Part of this goat being a sin offering, should have been eaten — I mean the shoulder and breast allotted to the priest — but it was all burned contrary to the law, for which Moses was justly offended, having seen so lately God's wrath upon the other fault. The answer of Aaron you have in verse 19, in effect and sense as if he should have said, "I confess and acknowledge the ordinance of God is to be kept, and we are to eat with joy of the parts allotted unto us of the sacrifice for sin; the blood was not brought into the Tabernacle of the testimony. But how could I eat with joy in so heavy and woful a case of my children? Compelled, therefore, with the greatness of my grief, I did what I did," &c. At which answer, saith our chapter, Moses was content, so bearing with his infirmity, considering his great sorrow, but not leaving an example to forgive them that maliciously transgress the commandment of God. And as Moses is said to have stayed his anger, so you see the Lord Himself did, not punishing again this fault. It layeth open unto us the great kindness of our gracious God, of whom the psalm saith, "He is full of compassion and mercy, long suffering and of great goodness. He will not always be chiding, neither keepeth He His anger for ever. He dealeth not with us after our sins, neither rewardeth us according to our wickedness," &c. Secondly, you may see here how these ceremonial laws gave place to necessity, as David also in necessity did eat the shewbread, which was otherwise unlawful for him to do; and Hezekiah admitted to the Passover those that were not cleansed. But for moral laws there is no dispensation for corporal necessity, but a constant course must be held in obeying them. For it is not necessary that I should live; but it is ever necessary that I should live righteously. Lastly, in that Moses admitted a reasonable excuse, we may learn to abhor pride and to do the like; pride, I say, which scorneth to hear what may be said against the conceit we have once harboured. A modest man or woman doth not thus; but even for his servant or his maid holy Job had an ear, and did not despise their judgment, their complaint, or grief, when they thought themselves evil entreated by him. The example of God Himself is instead of a thousand, who both heard and accepted of Abimelech his excuse for taking away Abraham's wife, "I know," saith He, "that thou didst it even with an upright mind, and therefore I kept thee also that thou shouldest not sin against Me," &c. Shall the Lord be thus sweet, and we so dogged, so churlish, so stern and sour, that no excuse may serve for a thing done amiss if once we have taken notice of it? Beware, beware, and remember your own frailty well. A stubborn frowardness hath hurt many, sweet gentleness and courtesy never any; but though wicked men were unthankful, yet our gracious God was pleased.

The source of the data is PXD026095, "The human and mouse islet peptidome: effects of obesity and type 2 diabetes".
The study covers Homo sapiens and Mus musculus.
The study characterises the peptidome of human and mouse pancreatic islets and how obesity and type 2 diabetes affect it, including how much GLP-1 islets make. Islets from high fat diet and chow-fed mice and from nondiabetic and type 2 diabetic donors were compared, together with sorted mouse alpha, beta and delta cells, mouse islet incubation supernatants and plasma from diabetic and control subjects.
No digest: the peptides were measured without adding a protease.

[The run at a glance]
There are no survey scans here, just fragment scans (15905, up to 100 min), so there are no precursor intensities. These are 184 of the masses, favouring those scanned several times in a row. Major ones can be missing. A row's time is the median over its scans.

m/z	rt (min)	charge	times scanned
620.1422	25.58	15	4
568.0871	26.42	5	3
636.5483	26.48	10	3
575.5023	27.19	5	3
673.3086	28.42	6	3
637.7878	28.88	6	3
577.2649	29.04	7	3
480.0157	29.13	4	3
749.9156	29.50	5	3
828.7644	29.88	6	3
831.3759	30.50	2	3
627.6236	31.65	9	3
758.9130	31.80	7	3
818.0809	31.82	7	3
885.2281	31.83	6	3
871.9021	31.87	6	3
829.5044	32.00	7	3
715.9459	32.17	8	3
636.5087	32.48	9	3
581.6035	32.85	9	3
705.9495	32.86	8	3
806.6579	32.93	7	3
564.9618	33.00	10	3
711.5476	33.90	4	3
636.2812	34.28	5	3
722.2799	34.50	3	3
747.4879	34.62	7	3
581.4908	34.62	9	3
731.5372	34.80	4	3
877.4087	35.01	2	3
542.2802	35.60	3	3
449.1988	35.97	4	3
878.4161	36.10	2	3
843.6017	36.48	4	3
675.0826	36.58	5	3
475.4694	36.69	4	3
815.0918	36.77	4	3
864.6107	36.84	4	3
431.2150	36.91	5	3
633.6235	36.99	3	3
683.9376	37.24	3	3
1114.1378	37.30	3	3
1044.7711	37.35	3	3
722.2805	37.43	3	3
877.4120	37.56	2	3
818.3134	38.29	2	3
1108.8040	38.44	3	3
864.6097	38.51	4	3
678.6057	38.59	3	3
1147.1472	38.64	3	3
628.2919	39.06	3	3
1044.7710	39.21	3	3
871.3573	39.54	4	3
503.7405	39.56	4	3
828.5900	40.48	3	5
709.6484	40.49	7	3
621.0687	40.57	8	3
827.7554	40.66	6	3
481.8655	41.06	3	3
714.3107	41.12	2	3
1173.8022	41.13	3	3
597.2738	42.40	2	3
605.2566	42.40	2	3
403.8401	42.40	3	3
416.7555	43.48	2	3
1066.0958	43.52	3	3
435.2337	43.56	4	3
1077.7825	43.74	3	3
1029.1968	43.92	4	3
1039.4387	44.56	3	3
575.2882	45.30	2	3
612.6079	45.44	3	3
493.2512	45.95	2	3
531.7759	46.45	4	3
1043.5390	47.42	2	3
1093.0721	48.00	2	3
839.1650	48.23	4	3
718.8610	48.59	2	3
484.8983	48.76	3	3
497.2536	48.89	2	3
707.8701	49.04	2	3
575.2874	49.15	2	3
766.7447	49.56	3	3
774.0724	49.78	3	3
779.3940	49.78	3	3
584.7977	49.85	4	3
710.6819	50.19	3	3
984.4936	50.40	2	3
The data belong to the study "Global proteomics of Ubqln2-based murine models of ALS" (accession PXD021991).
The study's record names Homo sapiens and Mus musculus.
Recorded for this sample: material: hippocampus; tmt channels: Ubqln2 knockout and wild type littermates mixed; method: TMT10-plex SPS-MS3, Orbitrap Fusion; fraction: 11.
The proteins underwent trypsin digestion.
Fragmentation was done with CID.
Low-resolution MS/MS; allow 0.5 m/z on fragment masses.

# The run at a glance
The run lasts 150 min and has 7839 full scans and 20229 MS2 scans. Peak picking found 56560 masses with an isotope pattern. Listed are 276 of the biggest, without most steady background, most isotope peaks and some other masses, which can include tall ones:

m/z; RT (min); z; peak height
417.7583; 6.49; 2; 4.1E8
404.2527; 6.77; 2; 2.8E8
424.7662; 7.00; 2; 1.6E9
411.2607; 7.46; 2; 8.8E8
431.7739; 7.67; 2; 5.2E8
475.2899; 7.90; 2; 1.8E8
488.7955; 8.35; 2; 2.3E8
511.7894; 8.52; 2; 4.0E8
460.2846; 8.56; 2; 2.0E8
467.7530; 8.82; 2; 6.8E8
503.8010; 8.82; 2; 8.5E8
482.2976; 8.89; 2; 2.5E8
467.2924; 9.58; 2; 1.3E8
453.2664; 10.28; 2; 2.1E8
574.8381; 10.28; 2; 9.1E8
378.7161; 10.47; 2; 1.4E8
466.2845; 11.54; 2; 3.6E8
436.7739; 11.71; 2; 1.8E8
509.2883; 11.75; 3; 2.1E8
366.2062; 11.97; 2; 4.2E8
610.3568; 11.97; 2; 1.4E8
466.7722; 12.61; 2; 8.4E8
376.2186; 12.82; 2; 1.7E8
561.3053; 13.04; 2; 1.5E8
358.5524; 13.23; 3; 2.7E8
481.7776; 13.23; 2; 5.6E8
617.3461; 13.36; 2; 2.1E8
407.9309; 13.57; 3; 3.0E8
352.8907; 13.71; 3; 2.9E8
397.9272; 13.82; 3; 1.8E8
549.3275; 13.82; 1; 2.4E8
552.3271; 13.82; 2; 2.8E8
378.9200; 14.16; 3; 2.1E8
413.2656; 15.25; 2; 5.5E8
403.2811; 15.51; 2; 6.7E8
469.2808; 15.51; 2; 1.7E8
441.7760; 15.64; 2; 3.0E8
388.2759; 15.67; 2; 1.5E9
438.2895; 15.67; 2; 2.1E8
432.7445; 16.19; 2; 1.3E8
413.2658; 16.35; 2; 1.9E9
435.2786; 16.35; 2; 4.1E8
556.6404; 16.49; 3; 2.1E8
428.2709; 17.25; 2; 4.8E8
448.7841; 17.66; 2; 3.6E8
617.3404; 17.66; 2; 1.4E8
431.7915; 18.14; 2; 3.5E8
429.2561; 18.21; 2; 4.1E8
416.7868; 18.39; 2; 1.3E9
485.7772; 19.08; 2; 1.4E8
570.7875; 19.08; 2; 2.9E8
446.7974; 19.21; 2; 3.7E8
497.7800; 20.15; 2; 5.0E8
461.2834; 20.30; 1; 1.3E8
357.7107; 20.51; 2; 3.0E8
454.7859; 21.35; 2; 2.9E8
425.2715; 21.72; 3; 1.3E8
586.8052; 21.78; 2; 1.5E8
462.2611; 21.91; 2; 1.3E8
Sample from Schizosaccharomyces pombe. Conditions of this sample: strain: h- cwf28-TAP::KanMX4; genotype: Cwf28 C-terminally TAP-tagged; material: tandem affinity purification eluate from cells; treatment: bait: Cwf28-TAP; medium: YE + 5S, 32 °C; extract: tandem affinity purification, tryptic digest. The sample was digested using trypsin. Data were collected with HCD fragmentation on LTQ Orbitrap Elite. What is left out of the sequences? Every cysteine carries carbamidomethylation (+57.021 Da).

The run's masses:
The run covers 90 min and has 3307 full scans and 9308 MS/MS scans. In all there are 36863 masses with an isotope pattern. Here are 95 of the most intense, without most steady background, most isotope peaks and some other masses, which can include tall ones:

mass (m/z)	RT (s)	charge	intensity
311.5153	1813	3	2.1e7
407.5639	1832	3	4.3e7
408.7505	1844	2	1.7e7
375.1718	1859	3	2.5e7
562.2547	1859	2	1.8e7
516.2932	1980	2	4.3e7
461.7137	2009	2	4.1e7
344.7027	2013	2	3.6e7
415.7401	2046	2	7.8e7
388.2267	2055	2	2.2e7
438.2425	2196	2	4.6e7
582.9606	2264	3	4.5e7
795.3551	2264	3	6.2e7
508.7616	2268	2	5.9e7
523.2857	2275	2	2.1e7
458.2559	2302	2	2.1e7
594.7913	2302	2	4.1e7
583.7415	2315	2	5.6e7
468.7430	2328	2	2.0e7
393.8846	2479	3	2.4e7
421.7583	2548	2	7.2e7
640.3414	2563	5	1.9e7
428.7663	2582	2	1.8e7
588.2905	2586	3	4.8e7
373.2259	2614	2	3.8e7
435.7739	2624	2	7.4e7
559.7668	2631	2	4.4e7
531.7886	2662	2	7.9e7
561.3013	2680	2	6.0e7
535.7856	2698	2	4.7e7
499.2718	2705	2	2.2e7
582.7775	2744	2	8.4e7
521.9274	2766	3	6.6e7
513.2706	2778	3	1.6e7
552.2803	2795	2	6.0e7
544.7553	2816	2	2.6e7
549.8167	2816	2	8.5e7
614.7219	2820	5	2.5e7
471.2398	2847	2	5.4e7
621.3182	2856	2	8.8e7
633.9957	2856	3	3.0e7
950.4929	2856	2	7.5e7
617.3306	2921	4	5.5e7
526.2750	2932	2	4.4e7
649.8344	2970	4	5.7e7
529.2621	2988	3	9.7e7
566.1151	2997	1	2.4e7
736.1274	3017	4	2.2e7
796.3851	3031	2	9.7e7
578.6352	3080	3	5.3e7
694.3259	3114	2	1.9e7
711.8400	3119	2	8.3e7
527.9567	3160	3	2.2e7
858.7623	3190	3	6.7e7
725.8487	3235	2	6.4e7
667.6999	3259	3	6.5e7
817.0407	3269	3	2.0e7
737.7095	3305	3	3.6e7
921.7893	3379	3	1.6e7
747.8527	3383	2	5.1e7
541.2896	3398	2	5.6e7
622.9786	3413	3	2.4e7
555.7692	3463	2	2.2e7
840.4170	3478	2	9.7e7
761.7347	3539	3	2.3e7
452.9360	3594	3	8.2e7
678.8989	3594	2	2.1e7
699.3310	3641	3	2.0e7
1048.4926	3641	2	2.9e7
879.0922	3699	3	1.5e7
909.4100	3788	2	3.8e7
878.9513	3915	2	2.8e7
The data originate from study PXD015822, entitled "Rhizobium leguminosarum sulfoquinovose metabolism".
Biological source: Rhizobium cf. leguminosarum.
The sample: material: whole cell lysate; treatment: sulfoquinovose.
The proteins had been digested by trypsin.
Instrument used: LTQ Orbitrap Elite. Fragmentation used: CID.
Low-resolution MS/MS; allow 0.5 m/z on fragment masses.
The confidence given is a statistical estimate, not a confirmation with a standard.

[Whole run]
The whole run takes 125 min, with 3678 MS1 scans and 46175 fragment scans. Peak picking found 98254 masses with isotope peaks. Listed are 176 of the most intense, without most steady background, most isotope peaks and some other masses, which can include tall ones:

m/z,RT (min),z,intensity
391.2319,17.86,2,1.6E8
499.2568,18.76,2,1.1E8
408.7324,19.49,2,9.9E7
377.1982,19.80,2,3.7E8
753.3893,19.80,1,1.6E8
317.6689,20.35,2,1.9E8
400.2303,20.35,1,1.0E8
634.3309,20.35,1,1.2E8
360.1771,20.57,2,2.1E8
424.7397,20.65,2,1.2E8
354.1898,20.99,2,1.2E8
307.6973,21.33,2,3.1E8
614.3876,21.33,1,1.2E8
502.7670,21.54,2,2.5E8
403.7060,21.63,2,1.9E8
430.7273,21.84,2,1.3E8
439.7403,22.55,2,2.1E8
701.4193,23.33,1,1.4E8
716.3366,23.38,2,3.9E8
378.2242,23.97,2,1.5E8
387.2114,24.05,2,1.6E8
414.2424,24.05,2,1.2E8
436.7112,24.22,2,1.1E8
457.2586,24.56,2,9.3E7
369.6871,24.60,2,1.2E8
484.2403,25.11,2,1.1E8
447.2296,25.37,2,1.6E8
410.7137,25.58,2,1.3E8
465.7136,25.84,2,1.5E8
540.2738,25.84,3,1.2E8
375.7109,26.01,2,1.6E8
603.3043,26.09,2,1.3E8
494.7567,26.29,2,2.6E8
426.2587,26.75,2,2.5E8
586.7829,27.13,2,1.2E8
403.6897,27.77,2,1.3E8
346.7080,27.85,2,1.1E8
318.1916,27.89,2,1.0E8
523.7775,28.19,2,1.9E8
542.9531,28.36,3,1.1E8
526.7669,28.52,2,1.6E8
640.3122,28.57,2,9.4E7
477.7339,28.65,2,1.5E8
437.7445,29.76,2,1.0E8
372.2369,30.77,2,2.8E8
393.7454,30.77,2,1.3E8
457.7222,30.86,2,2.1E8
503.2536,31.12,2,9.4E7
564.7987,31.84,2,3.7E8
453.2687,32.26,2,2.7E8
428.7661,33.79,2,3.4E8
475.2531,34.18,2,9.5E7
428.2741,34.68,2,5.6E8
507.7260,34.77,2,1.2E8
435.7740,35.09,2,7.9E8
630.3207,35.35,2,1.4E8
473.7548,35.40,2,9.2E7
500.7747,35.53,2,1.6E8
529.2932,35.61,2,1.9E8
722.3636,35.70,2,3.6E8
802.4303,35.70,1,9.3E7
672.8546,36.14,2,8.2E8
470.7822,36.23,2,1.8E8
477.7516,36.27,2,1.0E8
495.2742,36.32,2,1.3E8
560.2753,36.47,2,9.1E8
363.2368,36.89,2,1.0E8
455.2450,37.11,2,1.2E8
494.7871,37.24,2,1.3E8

(Bp. Babington.)